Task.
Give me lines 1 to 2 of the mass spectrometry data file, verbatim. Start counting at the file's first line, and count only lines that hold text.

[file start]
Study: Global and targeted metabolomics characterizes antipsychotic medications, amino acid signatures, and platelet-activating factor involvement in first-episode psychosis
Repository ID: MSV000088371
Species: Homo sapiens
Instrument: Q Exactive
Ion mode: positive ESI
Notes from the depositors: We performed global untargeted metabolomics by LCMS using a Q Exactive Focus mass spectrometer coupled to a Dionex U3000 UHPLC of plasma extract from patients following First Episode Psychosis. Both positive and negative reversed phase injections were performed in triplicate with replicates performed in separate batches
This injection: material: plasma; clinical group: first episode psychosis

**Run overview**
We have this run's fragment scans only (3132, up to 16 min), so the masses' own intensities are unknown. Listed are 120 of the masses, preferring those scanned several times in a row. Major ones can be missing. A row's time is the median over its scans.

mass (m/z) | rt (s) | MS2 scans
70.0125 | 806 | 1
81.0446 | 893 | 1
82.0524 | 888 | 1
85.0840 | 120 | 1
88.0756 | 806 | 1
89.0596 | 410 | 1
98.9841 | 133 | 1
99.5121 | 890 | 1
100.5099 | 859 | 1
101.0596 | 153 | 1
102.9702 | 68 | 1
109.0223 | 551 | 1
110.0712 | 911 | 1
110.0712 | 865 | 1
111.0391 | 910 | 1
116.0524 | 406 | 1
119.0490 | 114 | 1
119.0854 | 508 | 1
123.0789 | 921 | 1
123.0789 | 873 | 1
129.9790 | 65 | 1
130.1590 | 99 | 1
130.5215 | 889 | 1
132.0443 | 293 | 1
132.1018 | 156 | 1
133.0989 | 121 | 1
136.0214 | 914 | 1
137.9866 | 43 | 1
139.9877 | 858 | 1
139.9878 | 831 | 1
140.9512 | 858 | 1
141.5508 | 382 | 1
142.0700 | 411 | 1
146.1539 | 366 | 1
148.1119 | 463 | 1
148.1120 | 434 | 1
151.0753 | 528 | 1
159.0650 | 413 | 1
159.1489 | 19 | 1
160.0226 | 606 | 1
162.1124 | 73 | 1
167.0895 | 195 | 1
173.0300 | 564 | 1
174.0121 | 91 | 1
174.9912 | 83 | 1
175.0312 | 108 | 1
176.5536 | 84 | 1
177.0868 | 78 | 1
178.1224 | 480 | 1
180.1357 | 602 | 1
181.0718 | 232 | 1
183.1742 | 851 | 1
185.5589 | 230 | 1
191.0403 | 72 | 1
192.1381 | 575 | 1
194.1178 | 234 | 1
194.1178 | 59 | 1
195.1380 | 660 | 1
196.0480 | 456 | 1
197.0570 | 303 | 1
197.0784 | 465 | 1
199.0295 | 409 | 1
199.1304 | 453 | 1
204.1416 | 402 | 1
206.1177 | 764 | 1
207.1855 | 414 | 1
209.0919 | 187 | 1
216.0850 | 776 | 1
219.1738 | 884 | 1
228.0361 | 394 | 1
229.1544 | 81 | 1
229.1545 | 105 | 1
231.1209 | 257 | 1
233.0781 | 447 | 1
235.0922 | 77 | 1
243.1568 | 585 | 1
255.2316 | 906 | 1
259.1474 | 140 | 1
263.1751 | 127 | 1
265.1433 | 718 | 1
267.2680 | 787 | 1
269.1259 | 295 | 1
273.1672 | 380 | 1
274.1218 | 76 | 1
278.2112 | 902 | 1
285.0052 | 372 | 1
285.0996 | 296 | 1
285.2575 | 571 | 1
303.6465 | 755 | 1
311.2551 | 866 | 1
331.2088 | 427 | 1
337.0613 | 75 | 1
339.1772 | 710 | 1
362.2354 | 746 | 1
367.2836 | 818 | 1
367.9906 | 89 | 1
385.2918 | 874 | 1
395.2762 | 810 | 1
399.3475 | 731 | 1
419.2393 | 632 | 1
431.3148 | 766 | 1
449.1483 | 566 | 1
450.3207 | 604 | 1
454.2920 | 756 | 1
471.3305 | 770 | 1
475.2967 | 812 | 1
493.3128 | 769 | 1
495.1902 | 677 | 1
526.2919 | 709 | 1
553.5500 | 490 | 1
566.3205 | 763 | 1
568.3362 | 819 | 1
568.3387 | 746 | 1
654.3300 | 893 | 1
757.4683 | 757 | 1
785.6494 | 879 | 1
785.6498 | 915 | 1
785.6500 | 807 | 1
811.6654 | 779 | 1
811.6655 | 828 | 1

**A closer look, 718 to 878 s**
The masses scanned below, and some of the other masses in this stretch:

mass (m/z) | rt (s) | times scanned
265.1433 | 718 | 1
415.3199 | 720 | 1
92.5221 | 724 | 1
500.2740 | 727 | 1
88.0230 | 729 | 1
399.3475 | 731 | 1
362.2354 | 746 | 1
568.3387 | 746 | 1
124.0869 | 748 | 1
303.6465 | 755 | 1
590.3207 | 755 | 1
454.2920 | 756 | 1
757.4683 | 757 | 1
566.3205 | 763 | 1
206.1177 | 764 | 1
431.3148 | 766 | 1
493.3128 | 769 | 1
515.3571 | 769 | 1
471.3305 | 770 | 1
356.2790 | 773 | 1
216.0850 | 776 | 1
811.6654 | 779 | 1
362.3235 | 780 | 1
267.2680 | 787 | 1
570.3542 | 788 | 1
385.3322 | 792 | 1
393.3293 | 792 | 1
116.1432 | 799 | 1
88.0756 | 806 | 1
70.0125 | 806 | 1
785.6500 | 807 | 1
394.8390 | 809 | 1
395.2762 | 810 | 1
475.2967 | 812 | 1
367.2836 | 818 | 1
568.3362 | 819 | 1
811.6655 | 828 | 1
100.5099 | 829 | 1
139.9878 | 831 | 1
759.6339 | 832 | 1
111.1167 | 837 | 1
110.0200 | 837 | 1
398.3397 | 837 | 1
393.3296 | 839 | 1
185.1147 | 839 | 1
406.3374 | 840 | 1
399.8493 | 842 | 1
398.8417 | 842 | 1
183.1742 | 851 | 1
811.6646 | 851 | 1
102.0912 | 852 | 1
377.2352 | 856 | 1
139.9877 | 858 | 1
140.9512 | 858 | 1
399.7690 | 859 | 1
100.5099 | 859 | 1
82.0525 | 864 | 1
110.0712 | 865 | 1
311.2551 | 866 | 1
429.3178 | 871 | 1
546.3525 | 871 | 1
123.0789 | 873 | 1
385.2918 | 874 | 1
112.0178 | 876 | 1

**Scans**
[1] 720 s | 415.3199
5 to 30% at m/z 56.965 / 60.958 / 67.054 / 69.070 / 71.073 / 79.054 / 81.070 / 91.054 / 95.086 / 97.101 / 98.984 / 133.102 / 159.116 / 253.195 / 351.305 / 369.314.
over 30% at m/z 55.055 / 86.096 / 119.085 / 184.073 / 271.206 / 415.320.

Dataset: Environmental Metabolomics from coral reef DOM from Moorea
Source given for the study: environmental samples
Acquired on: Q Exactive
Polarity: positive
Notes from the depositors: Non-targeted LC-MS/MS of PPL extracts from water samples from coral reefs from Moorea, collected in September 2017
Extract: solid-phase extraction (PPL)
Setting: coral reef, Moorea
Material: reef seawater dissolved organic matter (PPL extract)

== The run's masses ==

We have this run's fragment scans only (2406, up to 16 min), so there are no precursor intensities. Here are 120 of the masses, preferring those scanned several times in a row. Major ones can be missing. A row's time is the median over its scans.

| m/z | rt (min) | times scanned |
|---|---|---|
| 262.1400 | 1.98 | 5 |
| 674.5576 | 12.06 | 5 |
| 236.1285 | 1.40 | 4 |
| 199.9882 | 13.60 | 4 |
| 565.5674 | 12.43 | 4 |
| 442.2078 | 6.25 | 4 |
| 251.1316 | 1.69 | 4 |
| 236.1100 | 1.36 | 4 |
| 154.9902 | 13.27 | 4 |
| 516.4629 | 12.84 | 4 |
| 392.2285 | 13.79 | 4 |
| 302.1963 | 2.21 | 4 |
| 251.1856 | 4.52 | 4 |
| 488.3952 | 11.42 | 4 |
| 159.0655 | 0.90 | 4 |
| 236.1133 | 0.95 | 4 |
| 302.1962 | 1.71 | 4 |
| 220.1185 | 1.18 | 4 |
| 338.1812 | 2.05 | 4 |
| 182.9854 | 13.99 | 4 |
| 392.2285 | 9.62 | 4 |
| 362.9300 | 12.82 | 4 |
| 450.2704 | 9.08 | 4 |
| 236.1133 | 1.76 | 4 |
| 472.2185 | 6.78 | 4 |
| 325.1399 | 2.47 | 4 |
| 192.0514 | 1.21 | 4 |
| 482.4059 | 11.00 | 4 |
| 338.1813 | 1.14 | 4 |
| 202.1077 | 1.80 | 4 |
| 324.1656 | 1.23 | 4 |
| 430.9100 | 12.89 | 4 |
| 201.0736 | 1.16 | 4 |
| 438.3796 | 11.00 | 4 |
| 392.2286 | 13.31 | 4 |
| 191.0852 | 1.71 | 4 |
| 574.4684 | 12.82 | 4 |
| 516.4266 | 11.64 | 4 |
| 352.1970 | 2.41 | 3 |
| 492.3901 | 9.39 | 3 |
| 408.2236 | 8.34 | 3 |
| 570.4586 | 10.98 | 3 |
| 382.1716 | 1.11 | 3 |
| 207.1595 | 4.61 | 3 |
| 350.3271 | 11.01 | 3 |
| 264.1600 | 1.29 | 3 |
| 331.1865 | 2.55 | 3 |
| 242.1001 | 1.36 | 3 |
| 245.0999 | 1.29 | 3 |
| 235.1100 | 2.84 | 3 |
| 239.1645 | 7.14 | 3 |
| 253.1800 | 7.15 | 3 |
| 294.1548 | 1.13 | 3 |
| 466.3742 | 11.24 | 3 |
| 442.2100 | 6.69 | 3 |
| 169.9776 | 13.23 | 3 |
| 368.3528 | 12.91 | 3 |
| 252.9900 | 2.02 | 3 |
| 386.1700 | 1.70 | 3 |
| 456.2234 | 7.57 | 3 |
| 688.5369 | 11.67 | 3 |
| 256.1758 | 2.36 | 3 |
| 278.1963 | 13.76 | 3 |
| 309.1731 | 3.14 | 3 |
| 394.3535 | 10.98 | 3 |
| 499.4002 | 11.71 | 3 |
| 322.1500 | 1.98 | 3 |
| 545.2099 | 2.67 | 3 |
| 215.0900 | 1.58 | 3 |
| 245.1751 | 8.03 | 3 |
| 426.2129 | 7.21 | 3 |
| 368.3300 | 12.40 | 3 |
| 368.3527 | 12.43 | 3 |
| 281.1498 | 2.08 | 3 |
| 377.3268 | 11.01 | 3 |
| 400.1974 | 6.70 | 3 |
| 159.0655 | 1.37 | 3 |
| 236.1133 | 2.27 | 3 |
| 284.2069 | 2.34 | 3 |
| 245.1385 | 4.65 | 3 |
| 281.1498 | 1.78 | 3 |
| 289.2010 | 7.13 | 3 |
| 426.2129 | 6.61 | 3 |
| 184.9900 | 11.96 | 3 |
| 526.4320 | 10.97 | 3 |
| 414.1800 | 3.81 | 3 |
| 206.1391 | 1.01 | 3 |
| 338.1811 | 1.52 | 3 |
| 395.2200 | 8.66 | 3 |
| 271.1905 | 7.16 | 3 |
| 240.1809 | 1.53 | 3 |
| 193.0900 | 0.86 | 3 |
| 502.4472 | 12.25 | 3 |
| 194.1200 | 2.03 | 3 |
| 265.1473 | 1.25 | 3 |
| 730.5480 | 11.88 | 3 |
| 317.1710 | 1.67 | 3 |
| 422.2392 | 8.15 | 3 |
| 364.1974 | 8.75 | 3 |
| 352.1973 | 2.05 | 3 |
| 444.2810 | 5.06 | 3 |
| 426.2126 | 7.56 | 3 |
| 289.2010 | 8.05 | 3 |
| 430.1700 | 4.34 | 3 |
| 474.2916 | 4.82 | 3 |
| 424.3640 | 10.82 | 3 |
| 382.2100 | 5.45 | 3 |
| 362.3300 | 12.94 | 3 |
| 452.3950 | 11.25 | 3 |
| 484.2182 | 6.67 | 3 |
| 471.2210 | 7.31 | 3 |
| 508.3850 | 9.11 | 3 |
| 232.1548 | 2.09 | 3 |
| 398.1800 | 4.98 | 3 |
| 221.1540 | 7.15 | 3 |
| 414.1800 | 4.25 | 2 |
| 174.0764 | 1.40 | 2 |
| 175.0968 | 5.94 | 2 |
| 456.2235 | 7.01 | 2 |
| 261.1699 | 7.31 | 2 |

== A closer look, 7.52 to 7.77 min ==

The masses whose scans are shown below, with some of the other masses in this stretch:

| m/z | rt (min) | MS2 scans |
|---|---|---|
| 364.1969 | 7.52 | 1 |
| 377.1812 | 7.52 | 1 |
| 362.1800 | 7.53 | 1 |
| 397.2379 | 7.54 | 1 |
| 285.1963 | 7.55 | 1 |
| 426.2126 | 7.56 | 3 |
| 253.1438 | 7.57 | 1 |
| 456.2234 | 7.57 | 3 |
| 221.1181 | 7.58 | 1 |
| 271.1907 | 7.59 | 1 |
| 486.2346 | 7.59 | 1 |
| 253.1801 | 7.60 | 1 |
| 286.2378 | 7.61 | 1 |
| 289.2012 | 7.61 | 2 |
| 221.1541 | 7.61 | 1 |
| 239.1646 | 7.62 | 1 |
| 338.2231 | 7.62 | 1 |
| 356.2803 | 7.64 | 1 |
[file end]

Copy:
Study: Global and targeted metabolomics characterizes antipsychotic medications, amino acid signatures, and platelet-activating factor involvement in first-episode psychosis
Repository ID: MSV000088371